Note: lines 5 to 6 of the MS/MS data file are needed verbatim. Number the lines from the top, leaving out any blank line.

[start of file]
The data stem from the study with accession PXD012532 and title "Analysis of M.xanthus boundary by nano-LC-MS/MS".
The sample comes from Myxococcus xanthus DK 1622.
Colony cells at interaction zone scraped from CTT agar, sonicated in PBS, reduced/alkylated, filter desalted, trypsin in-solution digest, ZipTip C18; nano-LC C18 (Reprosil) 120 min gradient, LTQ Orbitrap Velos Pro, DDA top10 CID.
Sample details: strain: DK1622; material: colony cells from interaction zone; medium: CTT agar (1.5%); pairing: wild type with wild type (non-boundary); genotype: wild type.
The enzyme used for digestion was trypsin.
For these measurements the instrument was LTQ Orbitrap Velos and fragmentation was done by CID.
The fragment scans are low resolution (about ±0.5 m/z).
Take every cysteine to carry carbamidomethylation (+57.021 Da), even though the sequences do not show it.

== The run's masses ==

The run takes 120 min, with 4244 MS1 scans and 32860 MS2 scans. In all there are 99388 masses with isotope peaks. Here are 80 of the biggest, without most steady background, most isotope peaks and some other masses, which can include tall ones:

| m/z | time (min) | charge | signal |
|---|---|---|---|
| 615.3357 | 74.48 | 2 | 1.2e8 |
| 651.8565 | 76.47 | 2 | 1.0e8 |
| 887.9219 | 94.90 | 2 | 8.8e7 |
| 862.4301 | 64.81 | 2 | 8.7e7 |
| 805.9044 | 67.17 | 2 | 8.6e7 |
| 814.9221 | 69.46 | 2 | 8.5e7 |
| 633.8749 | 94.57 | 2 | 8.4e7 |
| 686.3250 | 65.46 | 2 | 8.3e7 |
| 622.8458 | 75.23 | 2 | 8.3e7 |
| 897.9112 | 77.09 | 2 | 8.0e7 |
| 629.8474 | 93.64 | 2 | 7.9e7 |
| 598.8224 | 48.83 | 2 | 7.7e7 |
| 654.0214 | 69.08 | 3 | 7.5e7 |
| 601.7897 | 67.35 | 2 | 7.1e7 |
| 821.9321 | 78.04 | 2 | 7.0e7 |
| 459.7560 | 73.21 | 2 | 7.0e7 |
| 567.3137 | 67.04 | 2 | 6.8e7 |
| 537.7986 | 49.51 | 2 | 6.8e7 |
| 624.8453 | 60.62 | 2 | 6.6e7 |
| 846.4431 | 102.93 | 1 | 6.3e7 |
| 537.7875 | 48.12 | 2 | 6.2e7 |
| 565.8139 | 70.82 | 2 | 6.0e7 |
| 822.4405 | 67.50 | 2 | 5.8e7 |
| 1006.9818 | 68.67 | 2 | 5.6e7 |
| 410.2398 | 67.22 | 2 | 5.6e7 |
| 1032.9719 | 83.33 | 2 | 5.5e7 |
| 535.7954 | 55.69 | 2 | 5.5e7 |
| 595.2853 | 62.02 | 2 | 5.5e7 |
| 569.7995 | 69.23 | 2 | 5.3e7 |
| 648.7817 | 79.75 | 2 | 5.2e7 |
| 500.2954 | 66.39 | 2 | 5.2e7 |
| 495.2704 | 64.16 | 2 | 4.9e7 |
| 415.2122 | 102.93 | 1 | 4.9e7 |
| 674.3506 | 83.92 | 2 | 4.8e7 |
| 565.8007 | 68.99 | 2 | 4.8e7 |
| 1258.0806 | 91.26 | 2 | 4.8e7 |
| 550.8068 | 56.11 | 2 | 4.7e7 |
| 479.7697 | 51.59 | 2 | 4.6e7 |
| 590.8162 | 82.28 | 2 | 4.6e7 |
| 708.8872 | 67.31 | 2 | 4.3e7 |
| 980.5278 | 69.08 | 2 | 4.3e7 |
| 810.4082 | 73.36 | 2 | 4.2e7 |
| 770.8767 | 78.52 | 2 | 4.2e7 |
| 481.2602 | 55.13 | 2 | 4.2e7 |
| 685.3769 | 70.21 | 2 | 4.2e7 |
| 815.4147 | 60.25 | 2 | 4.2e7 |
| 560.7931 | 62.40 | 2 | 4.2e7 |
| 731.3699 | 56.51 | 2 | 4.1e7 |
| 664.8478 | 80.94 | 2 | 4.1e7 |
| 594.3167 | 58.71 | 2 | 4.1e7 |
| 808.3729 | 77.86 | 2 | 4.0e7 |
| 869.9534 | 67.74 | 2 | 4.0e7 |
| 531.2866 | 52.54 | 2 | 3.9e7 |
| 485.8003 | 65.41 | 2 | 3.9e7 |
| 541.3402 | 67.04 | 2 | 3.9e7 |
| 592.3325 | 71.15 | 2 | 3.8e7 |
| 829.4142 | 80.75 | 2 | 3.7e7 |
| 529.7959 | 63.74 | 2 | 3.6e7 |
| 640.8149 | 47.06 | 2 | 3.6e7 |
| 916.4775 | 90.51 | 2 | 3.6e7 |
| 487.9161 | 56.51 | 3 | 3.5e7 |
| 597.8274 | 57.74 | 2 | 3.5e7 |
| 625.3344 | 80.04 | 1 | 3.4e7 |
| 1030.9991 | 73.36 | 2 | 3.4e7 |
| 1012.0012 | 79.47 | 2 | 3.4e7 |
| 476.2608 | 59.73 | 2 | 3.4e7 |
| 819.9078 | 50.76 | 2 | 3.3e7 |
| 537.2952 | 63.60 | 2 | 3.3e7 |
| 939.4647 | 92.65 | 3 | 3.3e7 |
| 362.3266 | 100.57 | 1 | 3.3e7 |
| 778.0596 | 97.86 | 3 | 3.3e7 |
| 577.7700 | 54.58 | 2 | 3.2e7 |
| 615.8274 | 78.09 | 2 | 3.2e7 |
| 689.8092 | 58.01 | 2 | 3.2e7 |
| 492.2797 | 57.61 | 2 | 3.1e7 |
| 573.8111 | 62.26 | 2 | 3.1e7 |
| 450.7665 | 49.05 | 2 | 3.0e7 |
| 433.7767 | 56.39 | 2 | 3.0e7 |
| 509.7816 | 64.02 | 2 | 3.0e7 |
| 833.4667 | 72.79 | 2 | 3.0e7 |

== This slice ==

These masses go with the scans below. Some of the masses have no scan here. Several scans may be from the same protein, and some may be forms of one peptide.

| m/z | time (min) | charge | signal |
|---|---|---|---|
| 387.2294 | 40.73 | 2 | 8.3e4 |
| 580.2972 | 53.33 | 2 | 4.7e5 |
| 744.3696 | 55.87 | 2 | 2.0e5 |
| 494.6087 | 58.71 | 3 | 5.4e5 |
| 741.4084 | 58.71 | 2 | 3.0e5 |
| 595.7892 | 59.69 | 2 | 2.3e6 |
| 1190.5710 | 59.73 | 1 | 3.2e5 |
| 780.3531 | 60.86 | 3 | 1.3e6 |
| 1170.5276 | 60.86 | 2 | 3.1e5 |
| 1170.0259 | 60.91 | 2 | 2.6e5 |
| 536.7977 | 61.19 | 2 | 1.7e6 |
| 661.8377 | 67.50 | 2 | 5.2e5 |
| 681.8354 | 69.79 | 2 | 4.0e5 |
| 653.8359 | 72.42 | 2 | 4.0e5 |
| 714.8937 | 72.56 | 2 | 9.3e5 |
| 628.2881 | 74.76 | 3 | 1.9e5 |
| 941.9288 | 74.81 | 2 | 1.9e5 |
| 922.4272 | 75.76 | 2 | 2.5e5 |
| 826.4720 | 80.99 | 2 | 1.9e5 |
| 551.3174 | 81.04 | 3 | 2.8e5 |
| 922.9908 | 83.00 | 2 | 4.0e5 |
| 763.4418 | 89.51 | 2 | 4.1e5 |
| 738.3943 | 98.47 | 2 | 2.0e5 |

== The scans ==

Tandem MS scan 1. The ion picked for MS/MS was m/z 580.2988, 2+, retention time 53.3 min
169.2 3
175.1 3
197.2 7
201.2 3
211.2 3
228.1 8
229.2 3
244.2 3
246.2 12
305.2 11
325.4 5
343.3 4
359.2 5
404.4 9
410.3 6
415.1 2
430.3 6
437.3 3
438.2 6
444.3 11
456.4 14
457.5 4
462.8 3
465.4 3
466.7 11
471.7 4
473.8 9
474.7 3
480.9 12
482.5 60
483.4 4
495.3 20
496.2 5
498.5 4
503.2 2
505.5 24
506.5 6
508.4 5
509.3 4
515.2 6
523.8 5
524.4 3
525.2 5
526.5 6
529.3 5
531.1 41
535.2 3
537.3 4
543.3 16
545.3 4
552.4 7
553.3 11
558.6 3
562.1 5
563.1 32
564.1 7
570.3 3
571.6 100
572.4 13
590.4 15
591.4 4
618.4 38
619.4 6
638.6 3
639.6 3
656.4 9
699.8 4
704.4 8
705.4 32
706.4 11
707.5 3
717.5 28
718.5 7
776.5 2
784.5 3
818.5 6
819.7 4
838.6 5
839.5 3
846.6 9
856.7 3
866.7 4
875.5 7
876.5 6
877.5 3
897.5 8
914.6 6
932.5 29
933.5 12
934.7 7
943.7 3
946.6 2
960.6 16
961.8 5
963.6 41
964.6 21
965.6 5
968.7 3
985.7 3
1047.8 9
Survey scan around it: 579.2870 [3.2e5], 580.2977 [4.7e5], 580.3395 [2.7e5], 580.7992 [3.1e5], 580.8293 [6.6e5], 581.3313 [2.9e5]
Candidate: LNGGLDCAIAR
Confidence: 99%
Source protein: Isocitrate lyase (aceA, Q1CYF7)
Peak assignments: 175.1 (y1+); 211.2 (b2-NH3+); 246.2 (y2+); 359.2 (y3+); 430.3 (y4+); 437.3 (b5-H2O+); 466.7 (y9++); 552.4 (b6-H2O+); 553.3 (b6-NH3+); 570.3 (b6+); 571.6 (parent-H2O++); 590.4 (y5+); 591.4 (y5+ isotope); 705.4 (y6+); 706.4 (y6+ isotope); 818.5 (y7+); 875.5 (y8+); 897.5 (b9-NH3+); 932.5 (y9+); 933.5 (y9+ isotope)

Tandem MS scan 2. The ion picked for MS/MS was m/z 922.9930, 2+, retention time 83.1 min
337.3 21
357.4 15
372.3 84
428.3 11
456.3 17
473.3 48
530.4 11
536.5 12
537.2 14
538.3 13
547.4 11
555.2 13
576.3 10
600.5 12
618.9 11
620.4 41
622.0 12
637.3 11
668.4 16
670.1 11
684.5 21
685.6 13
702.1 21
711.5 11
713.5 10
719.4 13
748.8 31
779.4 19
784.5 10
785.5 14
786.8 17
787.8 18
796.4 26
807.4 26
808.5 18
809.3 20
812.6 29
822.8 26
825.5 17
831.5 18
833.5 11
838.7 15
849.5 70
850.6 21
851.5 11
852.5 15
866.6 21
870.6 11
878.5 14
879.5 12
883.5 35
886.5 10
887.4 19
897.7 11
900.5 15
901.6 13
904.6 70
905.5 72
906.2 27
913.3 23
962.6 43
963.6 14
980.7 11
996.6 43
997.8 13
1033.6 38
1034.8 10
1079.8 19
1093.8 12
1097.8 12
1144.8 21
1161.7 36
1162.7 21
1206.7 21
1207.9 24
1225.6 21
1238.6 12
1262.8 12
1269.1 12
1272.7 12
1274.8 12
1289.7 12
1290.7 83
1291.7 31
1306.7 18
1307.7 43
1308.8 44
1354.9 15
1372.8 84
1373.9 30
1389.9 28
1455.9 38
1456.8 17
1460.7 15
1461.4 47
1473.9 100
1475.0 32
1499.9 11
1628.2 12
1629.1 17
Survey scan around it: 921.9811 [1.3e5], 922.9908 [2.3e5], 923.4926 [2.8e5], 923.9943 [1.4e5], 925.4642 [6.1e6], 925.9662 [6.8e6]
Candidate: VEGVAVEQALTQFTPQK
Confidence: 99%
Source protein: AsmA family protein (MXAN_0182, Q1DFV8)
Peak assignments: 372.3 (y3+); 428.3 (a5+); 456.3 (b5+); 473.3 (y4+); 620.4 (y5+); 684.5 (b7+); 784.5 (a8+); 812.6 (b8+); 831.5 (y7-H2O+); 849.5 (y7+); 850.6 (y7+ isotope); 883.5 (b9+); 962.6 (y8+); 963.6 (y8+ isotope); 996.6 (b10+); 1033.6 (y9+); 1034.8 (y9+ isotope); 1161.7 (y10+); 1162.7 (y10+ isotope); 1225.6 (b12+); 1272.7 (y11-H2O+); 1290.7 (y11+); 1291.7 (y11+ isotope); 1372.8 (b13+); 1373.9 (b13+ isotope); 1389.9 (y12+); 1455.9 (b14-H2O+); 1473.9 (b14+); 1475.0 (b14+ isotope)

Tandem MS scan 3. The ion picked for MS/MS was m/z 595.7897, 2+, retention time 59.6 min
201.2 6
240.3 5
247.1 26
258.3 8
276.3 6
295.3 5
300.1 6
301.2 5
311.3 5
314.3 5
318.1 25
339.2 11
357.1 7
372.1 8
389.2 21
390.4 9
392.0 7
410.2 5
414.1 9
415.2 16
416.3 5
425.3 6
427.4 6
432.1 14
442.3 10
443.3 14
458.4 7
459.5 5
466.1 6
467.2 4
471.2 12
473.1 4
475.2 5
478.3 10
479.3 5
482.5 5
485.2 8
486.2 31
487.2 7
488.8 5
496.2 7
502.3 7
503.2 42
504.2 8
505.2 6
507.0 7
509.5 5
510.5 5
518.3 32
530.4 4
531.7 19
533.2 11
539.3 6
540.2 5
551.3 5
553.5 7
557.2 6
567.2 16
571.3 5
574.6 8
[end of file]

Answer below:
The enzyme used for digestion was trypsin.
For these measurements the instrument was LTQ Orbitrap Velos and fragmentation was done by CID.